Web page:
Chef Robynne Maii of Hawaii's Fête did not anticipate being nominated for a James Beard Award, let alone winning it. In fact, there was a time in her life when she had gotten up from the table completely.
But on June 13 at Chicago's Lyric Opera House, Maii took home the 2022 James Beard Award for Best Chef: Northwest & Pacific.
It's the first time in 19 years the prestigious award has been bestowed upon a Hawaiian chef or restaurant since George Mavrothalassitis of the former Chef Mavro restaurant won the regional best chef award in 2003. Maii is first woman of Hawaiian ancestry to ever receive the honor.
"It’s all the cliché things that everyone says when they are awarded something. It was a totally surreal, out-of-body experience (and) felt fast and slow at the same time," Maii told TODAY Food. "It’s sort of that moment where you realize, 'Holy s---, now I have to walk right to the stage.'"
Maii beat out fellow chefs Thomas Pisha-Duffy of Oma’s Hideaway and Carlo Lamagna of Magna Kusina in Portland, Oregon; Mutsuko Soma of Kamonegi in Seattle; and fellow Hawaii-born chef Sheldon Simeon of Tin Roof in Kahului, Maui, in the category.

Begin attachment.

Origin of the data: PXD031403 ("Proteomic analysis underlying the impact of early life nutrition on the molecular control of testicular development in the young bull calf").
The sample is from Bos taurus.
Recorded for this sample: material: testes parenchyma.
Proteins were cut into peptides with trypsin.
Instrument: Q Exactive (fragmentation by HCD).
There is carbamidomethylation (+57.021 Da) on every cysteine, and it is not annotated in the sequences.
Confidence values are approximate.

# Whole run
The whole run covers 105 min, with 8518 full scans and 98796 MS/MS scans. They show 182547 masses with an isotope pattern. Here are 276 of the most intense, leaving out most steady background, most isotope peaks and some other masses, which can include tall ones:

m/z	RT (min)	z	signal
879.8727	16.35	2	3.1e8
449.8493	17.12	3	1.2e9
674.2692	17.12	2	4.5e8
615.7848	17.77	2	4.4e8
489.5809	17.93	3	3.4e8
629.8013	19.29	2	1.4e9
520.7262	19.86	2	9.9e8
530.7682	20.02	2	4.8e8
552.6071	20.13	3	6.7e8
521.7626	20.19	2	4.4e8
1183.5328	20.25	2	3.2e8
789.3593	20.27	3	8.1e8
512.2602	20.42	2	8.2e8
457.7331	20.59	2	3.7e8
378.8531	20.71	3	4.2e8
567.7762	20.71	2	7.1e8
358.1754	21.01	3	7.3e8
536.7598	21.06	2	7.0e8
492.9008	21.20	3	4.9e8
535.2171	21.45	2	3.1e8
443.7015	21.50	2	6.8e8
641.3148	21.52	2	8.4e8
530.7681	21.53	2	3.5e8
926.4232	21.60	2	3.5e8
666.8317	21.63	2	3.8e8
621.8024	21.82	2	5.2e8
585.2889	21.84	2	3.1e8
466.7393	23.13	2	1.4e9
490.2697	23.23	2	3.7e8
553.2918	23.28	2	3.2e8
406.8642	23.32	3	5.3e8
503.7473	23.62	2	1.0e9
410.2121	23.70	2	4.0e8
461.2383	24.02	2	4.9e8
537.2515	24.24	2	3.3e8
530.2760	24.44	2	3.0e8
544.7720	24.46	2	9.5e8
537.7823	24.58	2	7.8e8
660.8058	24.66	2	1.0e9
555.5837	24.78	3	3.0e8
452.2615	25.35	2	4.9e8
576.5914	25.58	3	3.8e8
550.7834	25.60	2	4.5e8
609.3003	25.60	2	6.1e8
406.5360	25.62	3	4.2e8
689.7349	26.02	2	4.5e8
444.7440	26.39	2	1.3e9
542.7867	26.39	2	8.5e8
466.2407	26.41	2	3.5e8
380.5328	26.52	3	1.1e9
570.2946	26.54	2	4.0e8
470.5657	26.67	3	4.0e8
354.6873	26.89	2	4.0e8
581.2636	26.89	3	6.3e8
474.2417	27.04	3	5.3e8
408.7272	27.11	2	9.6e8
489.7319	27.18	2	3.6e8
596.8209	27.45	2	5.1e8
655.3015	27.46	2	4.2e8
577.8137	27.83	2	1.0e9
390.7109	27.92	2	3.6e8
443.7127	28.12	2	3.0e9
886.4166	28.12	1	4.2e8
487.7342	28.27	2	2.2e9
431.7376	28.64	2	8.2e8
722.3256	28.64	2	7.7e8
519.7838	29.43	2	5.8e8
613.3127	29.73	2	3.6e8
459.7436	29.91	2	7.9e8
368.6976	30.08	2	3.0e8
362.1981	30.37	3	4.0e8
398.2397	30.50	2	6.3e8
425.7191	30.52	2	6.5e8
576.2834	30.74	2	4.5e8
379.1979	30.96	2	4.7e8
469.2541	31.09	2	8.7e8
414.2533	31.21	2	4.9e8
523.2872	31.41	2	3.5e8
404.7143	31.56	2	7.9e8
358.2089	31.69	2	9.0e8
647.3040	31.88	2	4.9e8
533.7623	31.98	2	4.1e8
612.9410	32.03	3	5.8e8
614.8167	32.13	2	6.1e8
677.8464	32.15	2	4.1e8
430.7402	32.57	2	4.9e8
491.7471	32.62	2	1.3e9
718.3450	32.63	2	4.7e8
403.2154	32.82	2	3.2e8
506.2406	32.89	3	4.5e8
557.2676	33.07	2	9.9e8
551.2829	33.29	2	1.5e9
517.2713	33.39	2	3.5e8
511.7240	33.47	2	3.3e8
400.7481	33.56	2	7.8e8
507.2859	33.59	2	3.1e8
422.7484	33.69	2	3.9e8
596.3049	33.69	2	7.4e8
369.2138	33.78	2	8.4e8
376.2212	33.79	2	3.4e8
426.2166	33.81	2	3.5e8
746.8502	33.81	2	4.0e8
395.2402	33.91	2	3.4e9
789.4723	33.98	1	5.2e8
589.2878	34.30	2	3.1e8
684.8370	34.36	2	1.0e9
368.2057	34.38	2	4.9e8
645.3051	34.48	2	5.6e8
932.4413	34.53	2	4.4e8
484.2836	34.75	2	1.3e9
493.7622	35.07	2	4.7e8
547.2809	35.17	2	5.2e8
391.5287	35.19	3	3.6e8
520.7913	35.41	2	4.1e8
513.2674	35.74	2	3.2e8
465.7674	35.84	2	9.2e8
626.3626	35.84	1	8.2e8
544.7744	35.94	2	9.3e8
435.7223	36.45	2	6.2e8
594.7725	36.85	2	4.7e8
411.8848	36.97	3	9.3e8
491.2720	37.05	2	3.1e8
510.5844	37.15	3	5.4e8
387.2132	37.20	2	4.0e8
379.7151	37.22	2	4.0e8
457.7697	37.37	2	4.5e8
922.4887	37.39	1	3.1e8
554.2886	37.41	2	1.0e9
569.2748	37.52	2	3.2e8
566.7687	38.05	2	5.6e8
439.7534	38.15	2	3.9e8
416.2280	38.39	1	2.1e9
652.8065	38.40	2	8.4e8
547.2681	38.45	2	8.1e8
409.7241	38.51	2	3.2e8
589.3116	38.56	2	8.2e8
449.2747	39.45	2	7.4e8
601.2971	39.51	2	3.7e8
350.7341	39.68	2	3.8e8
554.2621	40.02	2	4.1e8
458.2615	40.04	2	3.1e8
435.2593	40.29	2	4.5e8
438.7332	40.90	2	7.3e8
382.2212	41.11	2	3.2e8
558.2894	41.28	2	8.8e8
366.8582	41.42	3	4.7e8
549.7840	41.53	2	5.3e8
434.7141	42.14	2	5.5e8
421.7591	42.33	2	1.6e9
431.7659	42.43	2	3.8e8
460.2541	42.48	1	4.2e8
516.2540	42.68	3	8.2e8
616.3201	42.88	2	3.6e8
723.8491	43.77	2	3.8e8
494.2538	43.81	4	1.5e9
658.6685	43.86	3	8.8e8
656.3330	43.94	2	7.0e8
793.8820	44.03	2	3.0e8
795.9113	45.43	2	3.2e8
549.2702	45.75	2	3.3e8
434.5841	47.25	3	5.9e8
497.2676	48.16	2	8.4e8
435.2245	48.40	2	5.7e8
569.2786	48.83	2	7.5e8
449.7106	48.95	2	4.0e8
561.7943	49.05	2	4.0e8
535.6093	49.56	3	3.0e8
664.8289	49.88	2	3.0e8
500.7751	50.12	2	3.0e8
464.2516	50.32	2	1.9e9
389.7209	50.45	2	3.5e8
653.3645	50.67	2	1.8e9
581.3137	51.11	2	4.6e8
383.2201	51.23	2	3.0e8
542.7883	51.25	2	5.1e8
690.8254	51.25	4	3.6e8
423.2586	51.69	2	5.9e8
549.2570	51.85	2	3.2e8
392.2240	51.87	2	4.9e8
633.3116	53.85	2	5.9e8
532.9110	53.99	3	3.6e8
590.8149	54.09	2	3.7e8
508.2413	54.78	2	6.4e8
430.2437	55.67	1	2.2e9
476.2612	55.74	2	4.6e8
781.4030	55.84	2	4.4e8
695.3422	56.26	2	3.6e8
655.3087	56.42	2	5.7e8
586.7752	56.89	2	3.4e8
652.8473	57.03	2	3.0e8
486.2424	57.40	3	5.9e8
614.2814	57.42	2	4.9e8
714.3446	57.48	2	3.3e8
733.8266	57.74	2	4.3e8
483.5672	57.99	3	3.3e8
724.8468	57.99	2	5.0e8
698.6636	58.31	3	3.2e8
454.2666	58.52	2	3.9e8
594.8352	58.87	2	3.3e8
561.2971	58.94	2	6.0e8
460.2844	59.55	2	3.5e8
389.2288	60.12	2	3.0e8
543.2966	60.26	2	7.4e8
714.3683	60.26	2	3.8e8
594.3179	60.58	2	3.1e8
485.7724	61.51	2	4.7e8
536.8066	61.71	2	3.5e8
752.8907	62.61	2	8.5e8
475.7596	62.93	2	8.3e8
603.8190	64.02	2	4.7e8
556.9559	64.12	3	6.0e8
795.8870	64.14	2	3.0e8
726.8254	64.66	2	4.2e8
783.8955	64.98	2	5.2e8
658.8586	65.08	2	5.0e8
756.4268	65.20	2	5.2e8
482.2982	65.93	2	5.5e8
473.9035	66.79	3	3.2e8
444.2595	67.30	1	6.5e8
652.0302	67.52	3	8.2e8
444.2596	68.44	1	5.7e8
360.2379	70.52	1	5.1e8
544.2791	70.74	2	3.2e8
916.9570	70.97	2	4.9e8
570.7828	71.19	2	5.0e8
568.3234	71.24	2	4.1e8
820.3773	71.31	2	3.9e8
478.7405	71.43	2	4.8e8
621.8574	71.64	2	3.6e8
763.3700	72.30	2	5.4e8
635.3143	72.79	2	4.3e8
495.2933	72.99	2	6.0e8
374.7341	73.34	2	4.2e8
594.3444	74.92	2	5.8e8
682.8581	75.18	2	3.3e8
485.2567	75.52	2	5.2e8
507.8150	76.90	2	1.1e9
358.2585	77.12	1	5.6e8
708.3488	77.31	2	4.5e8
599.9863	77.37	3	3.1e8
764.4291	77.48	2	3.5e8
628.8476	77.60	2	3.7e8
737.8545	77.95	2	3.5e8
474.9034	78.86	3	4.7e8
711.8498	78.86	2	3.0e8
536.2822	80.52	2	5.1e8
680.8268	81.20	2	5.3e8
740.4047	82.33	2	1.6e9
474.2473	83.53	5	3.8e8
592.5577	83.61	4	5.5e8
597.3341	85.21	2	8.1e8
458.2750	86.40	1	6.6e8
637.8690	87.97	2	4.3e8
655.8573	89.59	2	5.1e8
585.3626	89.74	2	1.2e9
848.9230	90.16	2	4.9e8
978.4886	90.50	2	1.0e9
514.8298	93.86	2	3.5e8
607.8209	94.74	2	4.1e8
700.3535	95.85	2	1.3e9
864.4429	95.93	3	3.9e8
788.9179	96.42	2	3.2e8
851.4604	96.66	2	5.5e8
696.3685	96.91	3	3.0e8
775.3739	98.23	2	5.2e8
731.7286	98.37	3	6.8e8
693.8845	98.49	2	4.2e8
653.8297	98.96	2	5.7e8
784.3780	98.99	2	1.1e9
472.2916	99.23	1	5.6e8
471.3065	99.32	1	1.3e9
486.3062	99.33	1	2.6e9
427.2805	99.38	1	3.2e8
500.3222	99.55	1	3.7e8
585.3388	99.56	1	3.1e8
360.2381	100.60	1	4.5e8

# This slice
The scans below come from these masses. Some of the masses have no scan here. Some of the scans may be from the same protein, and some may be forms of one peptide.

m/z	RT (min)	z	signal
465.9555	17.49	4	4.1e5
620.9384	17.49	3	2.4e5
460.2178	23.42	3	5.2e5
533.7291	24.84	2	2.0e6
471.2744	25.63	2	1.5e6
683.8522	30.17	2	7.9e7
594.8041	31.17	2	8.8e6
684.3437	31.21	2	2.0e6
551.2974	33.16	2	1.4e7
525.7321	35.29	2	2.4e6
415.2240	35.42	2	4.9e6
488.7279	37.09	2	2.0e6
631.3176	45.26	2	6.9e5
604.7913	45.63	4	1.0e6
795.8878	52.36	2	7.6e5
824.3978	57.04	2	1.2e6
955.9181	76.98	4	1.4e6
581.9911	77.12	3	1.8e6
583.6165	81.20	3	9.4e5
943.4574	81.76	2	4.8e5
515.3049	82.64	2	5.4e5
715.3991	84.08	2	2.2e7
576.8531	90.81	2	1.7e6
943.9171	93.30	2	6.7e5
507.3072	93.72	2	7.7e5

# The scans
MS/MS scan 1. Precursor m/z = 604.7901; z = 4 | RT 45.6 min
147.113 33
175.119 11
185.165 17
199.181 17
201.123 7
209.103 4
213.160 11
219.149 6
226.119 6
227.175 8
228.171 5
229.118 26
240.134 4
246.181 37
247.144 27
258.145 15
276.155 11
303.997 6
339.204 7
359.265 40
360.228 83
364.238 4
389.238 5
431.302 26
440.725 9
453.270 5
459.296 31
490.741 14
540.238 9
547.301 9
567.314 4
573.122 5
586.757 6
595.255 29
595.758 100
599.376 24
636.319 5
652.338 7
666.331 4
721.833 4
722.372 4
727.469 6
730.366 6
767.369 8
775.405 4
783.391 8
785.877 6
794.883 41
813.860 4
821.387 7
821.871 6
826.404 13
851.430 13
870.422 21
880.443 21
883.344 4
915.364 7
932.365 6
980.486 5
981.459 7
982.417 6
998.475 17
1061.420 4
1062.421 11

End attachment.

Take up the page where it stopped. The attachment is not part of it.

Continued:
After graduating from Middlebury College with degrees in English and modern dance, Maii turned down a job offer to return to her island home so she could pursue Kapiolani Community College's culinary program.
"I just knew from a very young age I wanted to do something that made me happy," Maii said, adding that the prospect of culinary school excited her.
Maii had graduated and was working with an award-winning pastry chef in Hawaii, when she moved to New York to pursue a master's degree at New York University.